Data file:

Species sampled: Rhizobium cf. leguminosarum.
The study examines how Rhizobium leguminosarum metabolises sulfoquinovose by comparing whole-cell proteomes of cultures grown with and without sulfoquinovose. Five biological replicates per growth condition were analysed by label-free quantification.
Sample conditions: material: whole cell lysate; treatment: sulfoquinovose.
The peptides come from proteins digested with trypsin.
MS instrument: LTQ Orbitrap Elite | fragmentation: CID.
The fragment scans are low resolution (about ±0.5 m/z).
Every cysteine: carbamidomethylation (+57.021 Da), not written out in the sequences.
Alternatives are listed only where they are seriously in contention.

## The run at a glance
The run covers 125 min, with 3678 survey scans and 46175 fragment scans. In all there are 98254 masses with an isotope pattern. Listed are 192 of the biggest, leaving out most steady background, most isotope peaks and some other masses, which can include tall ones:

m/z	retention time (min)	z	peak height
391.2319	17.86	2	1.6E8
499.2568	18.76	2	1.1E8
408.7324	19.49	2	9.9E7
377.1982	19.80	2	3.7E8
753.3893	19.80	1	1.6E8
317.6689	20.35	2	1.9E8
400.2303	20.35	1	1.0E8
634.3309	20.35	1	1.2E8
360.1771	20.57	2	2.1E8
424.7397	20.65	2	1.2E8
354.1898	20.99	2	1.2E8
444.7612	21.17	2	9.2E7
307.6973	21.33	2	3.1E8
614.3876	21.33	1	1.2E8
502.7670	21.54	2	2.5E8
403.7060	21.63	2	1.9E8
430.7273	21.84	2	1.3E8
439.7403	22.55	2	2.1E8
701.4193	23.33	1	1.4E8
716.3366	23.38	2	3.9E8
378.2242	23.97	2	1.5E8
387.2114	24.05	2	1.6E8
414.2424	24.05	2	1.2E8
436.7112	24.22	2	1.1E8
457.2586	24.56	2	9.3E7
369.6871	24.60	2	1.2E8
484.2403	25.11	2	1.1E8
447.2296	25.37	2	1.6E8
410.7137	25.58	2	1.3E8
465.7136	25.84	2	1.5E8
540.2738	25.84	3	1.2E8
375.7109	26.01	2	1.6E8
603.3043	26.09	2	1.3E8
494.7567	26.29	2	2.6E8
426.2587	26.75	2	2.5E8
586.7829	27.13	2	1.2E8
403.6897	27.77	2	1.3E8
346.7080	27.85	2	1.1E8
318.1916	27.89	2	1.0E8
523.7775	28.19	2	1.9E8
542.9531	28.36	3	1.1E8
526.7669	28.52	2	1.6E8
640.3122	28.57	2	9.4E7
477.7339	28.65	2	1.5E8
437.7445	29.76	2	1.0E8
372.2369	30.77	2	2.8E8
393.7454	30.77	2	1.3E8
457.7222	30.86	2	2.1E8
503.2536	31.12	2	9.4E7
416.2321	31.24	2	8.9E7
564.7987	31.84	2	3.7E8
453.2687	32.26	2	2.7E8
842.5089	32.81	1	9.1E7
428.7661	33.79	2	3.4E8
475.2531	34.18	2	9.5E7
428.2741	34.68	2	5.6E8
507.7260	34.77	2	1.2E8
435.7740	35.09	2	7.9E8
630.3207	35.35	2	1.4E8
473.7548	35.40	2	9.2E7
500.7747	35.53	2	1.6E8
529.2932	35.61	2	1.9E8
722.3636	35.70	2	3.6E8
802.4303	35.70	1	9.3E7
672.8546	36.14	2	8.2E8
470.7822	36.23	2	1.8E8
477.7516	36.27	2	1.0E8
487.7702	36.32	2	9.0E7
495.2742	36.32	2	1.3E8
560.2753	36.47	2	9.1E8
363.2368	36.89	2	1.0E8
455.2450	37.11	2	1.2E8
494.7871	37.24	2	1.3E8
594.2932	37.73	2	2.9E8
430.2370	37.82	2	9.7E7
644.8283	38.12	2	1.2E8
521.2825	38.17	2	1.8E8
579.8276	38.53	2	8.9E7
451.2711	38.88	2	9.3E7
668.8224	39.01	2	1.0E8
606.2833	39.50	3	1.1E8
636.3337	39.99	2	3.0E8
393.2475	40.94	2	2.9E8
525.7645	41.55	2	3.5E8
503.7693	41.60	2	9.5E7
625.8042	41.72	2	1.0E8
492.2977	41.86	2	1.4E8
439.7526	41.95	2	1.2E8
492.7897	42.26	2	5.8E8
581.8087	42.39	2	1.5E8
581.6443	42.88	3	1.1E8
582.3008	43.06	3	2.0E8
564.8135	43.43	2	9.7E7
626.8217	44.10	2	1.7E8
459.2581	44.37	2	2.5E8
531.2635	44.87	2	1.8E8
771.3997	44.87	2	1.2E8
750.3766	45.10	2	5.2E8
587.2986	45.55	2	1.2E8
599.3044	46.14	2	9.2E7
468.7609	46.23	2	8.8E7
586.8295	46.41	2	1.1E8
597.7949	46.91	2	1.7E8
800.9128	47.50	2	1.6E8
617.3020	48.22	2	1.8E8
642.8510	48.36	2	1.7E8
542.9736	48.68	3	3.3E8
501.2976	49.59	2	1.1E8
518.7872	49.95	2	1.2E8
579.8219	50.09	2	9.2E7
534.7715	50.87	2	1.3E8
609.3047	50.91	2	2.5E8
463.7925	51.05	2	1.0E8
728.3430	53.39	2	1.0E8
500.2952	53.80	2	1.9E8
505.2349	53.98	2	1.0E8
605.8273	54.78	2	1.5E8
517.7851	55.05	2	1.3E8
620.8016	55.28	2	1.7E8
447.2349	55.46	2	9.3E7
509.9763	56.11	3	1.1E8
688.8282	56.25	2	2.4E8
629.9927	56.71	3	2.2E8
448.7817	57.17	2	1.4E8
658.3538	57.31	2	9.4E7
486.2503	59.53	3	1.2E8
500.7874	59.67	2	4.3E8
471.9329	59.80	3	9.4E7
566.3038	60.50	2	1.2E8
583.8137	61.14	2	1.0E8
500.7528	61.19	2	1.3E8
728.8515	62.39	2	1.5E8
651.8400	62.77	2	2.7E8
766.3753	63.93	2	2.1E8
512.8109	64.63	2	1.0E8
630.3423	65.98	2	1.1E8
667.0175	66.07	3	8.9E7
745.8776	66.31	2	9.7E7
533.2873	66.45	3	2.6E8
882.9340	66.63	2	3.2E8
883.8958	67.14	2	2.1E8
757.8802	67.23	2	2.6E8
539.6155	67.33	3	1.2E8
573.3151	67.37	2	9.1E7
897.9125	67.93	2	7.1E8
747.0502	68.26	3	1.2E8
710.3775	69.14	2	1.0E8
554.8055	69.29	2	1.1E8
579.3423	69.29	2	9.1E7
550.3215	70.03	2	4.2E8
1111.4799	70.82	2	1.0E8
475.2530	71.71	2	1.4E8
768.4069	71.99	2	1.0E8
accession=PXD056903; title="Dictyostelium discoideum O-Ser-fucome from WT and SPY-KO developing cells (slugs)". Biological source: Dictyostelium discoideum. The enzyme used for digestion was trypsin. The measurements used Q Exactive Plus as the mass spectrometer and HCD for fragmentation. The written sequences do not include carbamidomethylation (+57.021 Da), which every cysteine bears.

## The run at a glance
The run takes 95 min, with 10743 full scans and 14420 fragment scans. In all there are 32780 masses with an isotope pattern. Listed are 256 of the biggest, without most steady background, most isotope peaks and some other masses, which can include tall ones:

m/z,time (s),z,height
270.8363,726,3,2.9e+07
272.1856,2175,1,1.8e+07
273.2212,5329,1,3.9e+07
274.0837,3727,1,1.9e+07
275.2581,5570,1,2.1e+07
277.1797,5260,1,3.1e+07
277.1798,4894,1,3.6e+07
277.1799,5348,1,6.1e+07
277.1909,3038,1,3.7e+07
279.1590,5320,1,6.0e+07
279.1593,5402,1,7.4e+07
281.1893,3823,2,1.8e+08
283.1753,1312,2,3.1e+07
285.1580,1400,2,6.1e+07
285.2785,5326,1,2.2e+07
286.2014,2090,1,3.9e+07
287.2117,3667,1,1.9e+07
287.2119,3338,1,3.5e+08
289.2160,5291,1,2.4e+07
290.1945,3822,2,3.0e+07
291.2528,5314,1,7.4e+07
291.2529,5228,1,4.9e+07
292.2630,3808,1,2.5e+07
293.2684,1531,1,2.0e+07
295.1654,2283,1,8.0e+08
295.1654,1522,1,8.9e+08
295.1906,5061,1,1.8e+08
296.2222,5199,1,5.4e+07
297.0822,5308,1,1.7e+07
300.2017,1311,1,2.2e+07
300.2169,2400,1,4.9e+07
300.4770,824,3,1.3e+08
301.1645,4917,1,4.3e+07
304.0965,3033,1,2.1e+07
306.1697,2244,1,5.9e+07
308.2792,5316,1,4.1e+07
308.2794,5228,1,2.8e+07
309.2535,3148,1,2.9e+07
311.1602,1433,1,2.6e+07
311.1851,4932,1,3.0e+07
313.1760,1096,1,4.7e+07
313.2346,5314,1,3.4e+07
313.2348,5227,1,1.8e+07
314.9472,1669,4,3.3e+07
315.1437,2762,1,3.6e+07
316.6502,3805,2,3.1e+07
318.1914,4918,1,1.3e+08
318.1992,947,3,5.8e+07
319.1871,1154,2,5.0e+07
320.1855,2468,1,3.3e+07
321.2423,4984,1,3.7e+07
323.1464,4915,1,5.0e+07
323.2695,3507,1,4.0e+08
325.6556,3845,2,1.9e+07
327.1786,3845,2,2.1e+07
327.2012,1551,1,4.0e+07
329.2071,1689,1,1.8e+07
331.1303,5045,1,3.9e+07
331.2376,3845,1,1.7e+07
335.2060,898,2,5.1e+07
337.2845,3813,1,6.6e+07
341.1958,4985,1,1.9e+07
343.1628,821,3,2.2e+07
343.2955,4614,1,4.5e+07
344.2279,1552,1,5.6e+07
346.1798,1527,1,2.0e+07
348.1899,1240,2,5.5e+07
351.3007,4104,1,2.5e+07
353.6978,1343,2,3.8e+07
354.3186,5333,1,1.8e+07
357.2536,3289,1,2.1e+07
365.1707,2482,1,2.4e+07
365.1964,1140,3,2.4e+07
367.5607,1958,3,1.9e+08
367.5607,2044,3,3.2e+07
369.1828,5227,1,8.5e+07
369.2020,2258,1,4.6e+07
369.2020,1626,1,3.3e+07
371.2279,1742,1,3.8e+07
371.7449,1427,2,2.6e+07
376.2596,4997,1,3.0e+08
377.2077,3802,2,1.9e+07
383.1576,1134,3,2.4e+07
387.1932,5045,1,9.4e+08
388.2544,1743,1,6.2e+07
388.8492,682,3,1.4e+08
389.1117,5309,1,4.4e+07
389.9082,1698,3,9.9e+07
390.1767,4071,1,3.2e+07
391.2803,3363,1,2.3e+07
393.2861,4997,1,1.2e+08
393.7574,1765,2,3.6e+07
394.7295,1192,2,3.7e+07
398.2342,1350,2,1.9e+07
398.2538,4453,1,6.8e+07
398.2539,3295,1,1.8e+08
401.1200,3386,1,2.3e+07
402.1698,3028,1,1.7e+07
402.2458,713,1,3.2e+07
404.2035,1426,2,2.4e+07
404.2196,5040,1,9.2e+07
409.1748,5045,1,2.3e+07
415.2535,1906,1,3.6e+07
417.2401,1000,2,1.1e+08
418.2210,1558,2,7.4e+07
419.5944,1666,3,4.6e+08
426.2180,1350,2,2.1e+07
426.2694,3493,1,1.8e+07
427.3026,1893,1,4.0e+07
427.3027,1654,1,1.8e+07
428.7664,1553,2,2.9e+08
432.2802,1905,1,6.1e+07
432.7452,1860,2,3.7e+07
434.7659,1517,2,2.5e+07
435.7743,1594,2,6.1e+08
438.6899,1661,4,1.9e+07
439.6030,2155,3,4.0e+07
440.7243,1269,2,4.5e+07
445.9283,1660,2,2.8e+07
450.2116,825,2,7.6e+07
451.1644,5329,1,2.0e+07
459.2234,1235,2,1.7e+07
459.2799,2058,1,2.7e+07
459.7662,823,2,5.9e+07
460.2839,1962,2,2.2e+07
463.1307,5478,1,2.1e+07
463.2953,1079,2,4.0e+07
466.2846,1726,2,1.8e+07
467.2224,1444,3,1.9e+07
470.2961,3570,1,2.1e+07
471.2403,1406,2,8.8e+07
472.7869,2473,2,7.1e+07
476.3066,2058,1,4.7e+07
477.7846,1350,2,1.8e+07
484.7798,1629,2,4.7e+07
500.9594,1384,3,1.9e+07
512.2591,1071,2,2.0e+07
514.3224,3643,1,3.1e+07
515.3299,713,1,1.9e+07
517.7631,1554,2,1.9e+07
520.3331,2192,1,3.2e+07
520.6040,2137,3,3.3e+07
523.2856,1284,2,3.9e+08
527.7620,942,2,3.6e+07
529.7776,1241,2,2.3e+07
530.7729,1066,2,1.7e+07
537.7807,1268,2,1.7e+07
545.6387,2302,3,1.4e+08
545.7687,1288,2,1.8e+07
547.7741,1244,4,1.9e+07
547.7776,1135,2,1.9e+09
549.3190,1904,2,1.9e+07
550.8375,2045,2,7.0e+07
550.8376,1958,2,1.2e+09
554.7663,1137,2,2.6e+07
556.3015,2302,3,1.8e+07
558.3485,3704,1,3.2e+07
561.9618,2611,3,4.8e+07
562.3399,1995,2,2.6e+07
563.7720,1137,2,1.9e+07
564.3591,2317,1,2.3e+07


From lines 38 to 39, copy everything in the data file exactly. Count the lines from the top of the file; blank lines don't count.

484.2403	25.11	2	1.1E8
447.2296	25.37	2	1.6E8